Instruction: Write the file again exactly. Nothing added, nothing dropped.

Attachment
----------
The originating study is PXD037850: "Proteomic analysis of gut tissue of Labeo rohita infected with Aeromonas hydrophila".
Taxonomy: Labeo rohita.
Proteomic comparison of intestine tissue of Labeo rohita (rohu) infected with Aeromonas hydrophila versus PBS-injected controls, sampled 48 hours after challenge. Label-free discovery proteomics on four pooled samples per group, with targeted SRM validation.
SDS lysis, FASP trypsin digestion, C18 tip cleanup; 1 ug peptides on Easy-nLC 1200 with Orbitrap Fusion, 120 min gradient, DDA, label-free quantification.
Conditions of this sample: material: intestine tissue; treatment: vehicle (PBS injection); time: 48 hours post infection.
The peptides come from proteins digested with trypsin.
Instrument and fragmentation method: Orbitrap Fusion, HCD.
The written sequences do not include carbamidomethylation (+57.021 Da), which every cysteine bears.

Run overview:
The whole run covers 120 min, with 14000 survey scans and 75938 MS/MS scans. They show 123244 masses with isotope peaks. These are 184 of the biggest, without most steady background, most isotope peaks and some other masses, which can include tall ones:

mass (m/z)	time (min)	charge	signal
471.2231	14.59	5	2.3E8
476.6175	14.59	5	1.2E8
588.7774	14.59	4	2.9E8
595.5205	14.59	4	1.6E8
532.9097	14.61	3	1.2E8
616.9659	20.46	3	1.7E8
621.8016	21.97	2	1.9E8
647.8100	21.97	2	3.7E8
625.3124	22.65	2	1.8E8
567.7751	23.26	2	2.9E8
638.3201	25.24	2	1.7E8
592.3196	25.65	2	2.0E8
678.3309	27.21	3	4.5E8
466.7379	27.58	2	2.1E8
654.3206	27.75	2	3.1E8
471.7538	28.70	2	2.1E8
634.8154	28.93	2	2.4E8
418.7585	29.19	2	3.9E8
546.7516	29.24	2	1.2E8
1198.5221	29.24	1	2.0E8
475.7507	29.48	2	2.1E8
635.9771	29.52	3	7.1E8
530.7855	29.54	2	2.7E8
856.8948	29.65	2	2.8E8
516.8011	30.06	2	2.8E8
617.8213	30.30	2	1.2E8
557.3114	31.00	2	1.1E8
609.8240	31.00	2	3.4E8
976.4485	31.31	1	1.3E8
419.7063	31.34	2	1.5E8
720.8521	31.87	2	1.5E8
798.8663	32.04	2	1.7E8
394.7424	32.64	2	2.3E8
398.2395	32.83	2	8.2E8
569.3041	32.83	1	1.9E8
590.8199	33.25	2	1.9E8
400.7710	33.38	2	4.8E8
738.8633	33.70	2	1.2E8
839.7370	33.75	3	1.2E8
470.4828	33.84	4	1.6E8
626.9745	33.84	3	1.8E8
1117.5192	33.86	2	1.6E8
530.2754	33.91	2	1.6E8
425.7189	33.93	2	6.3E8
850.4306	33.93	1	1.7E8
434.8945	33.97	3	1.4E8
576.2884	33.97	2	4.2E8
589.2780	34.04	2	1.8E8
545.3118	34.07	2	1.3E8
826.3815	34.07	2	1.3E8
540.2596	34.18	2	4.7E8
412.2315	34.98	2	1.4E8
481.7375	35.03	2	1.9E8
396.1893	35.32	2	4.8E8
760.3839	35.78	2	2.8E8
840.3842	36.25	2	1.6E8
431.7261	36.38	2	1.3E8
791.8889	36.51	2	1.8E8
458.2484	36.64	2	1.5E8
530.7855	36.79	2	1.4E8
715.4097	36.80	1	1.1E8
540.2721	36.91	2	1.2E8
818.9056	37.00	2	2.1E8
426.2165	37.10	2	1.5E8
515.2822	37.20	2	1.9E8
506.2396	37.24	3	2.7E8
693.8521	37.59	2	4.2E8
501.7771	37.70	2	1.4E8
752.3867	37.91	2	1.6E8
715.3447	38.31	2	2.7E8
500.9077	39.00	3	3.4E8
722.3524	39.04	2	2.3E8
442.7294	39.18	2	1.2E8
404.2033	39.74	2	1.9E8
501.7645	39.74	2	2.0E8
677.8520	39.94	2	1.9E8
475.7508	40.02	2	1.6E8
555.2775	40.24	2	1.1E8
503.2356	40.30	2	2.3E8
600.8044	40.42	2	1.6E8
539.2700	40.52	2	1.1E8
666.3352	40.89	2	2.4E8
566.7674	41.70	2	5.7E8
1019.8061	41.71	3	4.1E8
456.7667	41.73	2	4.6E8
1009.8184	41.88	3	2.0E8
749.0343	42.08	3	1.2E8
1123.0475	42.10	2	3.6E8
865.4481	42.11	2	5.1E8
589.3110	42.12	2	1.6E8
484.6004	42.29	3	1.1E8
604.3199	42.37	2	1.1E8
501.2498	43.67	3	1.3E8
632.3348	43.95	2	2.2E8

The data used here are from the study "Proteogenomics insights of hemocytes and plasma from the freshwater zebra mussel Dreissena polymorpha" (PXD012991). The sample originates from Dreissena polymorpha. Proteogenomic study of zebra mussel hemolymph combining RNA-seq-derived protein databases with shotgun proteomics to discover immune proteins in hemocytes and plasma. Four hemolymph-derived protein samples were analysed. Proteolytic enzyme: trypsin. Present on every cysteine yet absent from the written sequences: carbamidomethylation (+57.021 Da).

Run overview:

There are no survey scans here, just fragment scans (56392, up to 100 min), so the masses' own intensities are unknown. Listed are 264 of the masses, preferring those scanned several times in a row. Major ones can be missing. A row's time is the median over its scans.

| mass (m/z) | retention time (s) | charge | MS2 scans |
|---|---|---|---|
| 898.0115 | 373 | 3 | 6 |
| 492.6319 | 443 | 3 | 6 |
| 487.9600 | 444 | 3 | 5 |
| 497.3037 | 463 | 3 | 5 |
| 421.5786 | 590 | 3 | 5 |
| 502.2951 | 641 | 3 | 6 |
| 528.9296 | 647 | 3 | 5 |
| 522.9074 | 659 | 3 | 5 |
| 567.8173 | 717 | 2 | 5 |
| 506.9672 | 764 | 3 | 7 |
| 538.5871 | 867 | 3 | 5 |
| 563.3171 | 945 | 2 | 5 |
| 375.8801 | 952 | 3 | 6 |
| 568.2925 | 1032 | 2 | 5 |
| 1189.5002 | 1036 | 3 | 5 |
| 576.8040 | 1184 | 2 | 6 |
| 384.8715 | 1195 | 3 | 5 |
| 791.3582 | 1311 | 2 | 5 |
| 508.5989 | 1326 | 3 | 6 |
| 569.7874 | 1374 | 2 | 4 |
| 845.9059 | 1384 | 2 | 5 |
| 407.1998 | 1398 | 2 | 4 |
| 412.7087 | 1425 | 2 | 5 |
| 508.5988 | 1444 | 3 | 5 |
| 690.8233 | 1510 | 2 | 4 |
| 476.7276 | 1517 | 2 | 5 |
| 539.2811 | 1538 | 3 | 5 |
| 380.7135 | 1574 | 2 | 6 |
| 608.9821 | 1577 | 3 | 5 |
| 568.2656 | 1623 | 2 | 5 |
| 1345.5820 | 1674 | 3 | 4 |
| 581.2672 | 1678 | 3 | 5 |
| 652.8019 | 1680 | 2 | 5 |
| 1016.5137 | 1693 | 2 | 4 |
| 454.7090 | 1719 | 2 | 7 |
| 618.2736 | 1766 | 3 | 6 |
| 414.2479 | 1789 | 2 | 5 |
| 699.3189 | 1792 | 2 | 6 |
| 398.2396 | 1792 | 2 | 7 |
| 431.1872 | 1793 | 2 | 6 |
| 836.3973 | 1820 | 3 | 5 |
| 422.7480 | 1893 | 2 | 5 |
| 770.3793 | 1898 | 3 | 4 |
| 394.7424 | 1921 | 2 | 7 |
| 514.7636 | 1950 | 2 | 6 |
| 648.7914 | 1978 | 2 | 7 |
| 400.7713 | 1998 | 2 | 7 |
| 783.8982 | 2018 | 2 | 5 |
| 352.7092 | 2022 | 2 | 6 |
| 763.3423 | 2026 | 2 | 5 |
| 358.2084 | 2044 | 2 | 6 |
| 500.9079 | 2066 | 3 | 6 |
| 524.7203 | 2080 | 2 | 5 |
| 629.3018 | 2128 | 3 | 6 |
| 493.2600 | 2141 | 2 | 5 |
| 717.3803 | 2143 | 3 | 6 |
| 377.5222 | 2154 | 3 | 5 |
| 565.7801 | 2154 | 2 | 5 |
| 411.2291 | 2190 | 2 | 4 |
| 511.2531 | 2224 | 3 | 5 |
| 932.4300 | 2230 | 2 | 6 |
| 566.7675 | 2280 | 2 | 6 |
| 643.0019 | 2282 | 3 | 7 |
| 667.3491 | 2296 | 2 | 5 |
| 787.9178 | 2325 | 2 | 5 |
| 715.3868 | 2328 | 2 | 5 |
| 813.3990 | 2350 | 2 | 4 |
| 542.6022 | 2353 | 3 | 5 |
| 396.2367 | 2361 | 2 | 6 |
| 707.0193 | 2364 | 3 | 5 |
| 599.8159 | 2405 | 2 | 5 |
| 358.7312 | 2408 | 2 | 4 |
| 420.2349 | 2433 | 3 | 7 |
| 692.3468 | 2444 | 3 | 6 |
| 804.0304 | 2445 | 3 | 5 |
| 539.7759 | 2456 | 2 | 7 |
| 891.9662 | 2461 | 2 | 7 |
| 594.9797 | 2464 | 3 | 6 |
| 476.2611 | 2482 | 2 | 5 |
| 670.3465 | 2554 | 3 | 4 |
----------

The originating study is PXD037850: "Proteomic analysis of gut tissue of Labeo rohita infected with Aeromonas hydrophila".
Taxonomy: Labeo rohita.
Proteomic comparison of intestine tissue of Labeo rohita (rohu) infected with Aeromonas hydrophila versus PBS-injected controls, sampled 48 hours after challenge. Label-free discovery proteomics on four pooled samples per group, with targeted SRM validation.
SDS lysis, FASP trypsin digestion, C18 tip cleanup; 1 ug peptides on Easy-nLC 1200 with Orbitrap Fusion, 120 min gradient, DDA, label-free quantification.
Conditions of this sample: material: intestine tissue; treatment: vehicle (PBS injection); time: 48 hours post infection.
The peptides come from proteins digested with trypsin.
Instrument and fragmentation method: Orbitrap Fusion, HCD.
The written sequences do not include carbamidomethylation (+57.021 Da), which every cysteine bears.

Run overview:
The whole run covers 120 min, with 14000 survey scans and 75938 MS/MS scans. They show 123244 masses with isotope peaks. These are 184 of the biggest, without most steady background, most isotope peaks and some other masses, which can include tall ones:

mass (m/z)	time (min)	charge	signal
471.2231	14.59	5	2.3E8
476.6175	14.59	5	1.2E8
588.7774	14.59	4	2.9E8
595.5205	14.59	4	1.6E8
532.9097	14.61	3	1.2E8
616.9659	20.46	3	1.7E8
621.8016	21.97	2	1.9E8
647.8100	21.97	2	3.7E8
625.3124	22.65	2	1.8E8
567.7751	23.26	2	2.9E8
638.3201	25.24	2	1.7E8
592.3196	25.65	2	2.0E8
678.3309	27.21	3	4.5E8
466.7379	27.58	2	2.1E8
654.3206	27.75	2	3.1E8
471.7538	28.70	2	2.1E8
634.8154	28.93	2	2.4E8
418.7585	29.19	2	3.9E8
546.7516	29.24	2	1.2E8
1198.5221	29.24	1	2.0E8
475.7507	29.48	2	2.1E8
635.9771	29.52	3	7.1E8
530.7855	29.54	2	2.7E8
856.8948	29.65	2	2.8E8
516.8011	30.06	2	2.8E8
617.8213	30.30	2	1.2E8
557.3114	31.00	2	1.1E8
609.8240	31.00	2	3.4E8
976.4485	31.31	1	1.3E8
419.7063	31.34	2	1.5E8
720.8521	31.87	2	1.5E8
798.8663	32.04	2	1.7E8
394.7424	32.64	2	2.3E8
398.2395	32.83	2	8.2E8
569.3041	32.83	1	1.9E8
590.8199	33.25	2	1.9E8
400.7710	33.38	2	4.8E8
738.8633	33.70	2	1.2E8
839.7370	33.75	3	1.2E8
470.4828	33.84	4	1.6E8
626.9745	33.84	3	1.8E8
1117.5192	33.86	2	1.6E8
530.2754	33.91	2	1.6E8
425.7189	33.93	2	6.3E8
850.4306	33.93	1	1.7E8
434.8945	33.97	3	1.4E8
576.2884	33.97	2	4.2E8
589.2780	34.04	2	1.8E8
545.3118	34.07	2	1.3E8
826.3815	34.07	2	1.3E8
540.2596	34.18	2	4.7E8
412.2315	34.98	2	1.4E8
481.7375	35.03	2	1.9E8
396.1893	35.32	2	4.8E8
760.3839	35.78	2	2.8E8
840.3842	36.25	2	1.6E8
431.7261	36.38	2	1.3E8
791.8889	36.51	2	1.8E8
458.2484	36.64	2	1.5E8
530.7855	36.79	2	1.4E8
715.4097	36.80	1	1.1E8
540.2721	36.91	2	1.2E8
818.9056	37.00	2	2.1E8
426.2165	37.10	2	1.5E8
515.2822	37.20	2	1.9E8
506.2396	37.24	3	2.7E8
693.8521	37.59	2	4.2E8
501.7771	37.70	2	1.4E8
752.3867	37.91	2	1.6E8
715.3447	38.31	2	2.7E8
500.9077	39.00	3	3.4E8
722.3524	39.04	2	2.3E8
442.7294	39.18	2	1.2E8
404.2033	39.74	2	1.9E8
501.7645	39.74	2	2.0E8
677.8520	39.94	2	1.9E8
475.7508	40.02	2	1.6E8
555.2775	40.24	2	1.1E8
503.2356	40.30	2	2.3E8
600.8044	40.42	2	1.6E8
539.2700	40.52	2	1.1E8
666.3352	40.89	2	2.4E8
566.7674	41.70	2	5.7E8
1019.8061	41.71	3	4.1E8
456.7667	41.73	2	4.6E8
1009.8184	41.88	3	2.0E8
749.0343	42.08	3	1.2E8
1123.0475	42.10	2	3.6E8
865.4481	42.11	2	5.1E8
589.3110	42.12	2	1.6E8
484.6004	42.29	3	1.1E8
604.3199	42.37	2	1.1E8
501.2498	43.67	3	1.3E8
632.3348	43.95	2	2.2E8

The data used here are from the study "Proteogenomics insights of hemocytes and plasma from the freshwater zebra mussel Dreissena polymorpha" (PXD012991). The sample originates from Dreissena polymorpha. Proteogenomic study of zebra mussel hemolymph combining RNA-seq-derived protein databases with shotgun proteomics to discover immune proteins in hemocytes and plasma. Four hemolymph-derived protein samples were analysed. Proteolytic enzyme: trypsin. Present on every cysteine yet absent from the written sequences: carbamidomethylation (+57.021 Da).

Run overview:

There are no survey scans here, just fragment scans (56392, up to 100 min), so the masses' own intensities are unknown. Listed are 264 of the masses, preferring those scanned several times in a row. Major ones can be missing. A row's time is the median over its scans.

| mass (m/z) | retention time (s) | charge | MS2 scans |
|---|---|---|---|
| 898.0115 | 373 | 3 | 6 |
| 492.6319 | 443 | 3 | 6 |
| 487.9600 | 444 | 3 | 5 |
| 497.3037 | 463 | 3 | 5 |
| 421.5786 | 590 | 3 | 5 |
| 502.2951 | 641 | 3 | 6 |
| 528.9296 | 647 | 3 | 5 |
| 522.9074 | 659 | 3 | 5 |
| 567.8173 | 717 | 2 | 5 |
| 506.9672 | 764 | 3 | 7 |
| 538.5871 | 867 | 3 | 5 |
| 563.3171 | 945 | 2 | 5 |
| 375.8801 | 952 | 3 | 6 |
| 568.2925 | 1032 | 2 | 5 |
| 1189.5002 | 1036 | 3 | 5 |
| 576.8040 | 1184 | 2 | 6 |
| 384.8715 | 1195 | 3 | 5 |
| 791.3582 | 1311 | 2 | 5 |
| 508.5989 | 1326 | 3 | 6 |
| 569.7874 | 1374 | 2 | 4 |
| 845.9059 | 1384 | 2 | 5 |
| 407.1998 | 1398 | 2 | 4 |
| 412.7087 | 1425 | 2 | 5 |
| 508.5988 | 1444 | 3 | 5 |
| 690.8233 | 1510 | 2 | 4 |
| 476.7276 | 1517 | 2 | 5 |
| 539.2811 | 1538 | 3 | 5 |
| 380.7135 | 1574 | 2 | 6 |
| 608.9821 | 1577 | 3 | 5 |
| 568.2656 | 1623 | 2 | 5 |
| 1345.5820 | 1674 | 3 | 4 |
| 581.2672 | 1678 | 3 | 5 |
| 652.8019 | 1680 | 2 | 5 |
| 1016.5137 | 1693 | 2 | 4 |
| 454.7090 | 1719 | 2 | 7 |
| 618.2736 | 1766 | 3 | 6 |
| 414.2479 | 1789 | 2 | 5 |
| 699.3189 | 1792 | 2 | 6 |
| 398.2396 | 1792 | 2 | 7 |
| 431.1872 | 1793 | 2 | 6 |
| 836.3973 | 1820 | 3 | 5 |
| 422.7480 | 1893 | 2 | 5 |
| 770.3793 | 1898 | 3 | 4 |
| 394.7424 | 1921 | 2 | 7 |
| 514.7636 | 1950 | 2 | 6 |
| 648.7914 | 1978 | 2 | 7 |
| 400.7713 | 1998 | 2 | 7 |
| 783.8982 | 2018 | 2 | 5 |
| 352.7092 | 2022 | 2 | 6 |
| 763.3423 | 2026 | 2 | 5 |
| 358.2084 | 2044 | 2 | 6 |
| 500.9079 | 2066 | 3 | 6 |
| 524.7203 | 2080 | 2 | 5 |
| 629.3018 | 2128 | 3 | 6 |
| 493.2600 | 2141 | 2 | 5 |
| 717.3803 | 2143 | 3 | 6 |
| 377.5222 | 2154 | 3 | 5 |
| 565.7801 | 2154 | 2 | 5 |
| 411.2291 | 2190 | 2 | 4 |
| 511.2531 | 2224 | 3 | 5 |
| 932.4300 | 2230 | 2 | 6 |
| 566.7675 | 2280 | 2 | 6 |
| 643.0019 | 2282 | 3 | 7 |
| 667.3491 | 2296 | 2 | 5 |
| 787.9178 | 2325 | 2 | 5 |
| 715.3868 | 2328 | 2 | 5 |
| 813.3990 | 2350 | 2 | 4 |
| 542.6022 | 2353 | 3 | 5 |
| 396.2367 | 2361 | 2 | 6 |
| 707.0193 | 2364 | 3 | 5 |
| 599.8159 | 2405 | 2 | 5 |
| 358.7312 | 2408 | 2 | 4 |
| 420.2349 | 2433 | 3 | 7 |
| 692.3468 | 2444 | 3 | 6 |
| 804.0304 | 2445 | 3 | 5 |
| 539.7759 | 2456 | 2 | 7 |
| 891.9662 | 2461 | 2 | 7 |
| 594.9797 | 2464 | 3 | 6 |
| 476.2611 | 2482 | 2 | 5 |
| 670.3465 | 2554 | 3 | 4 |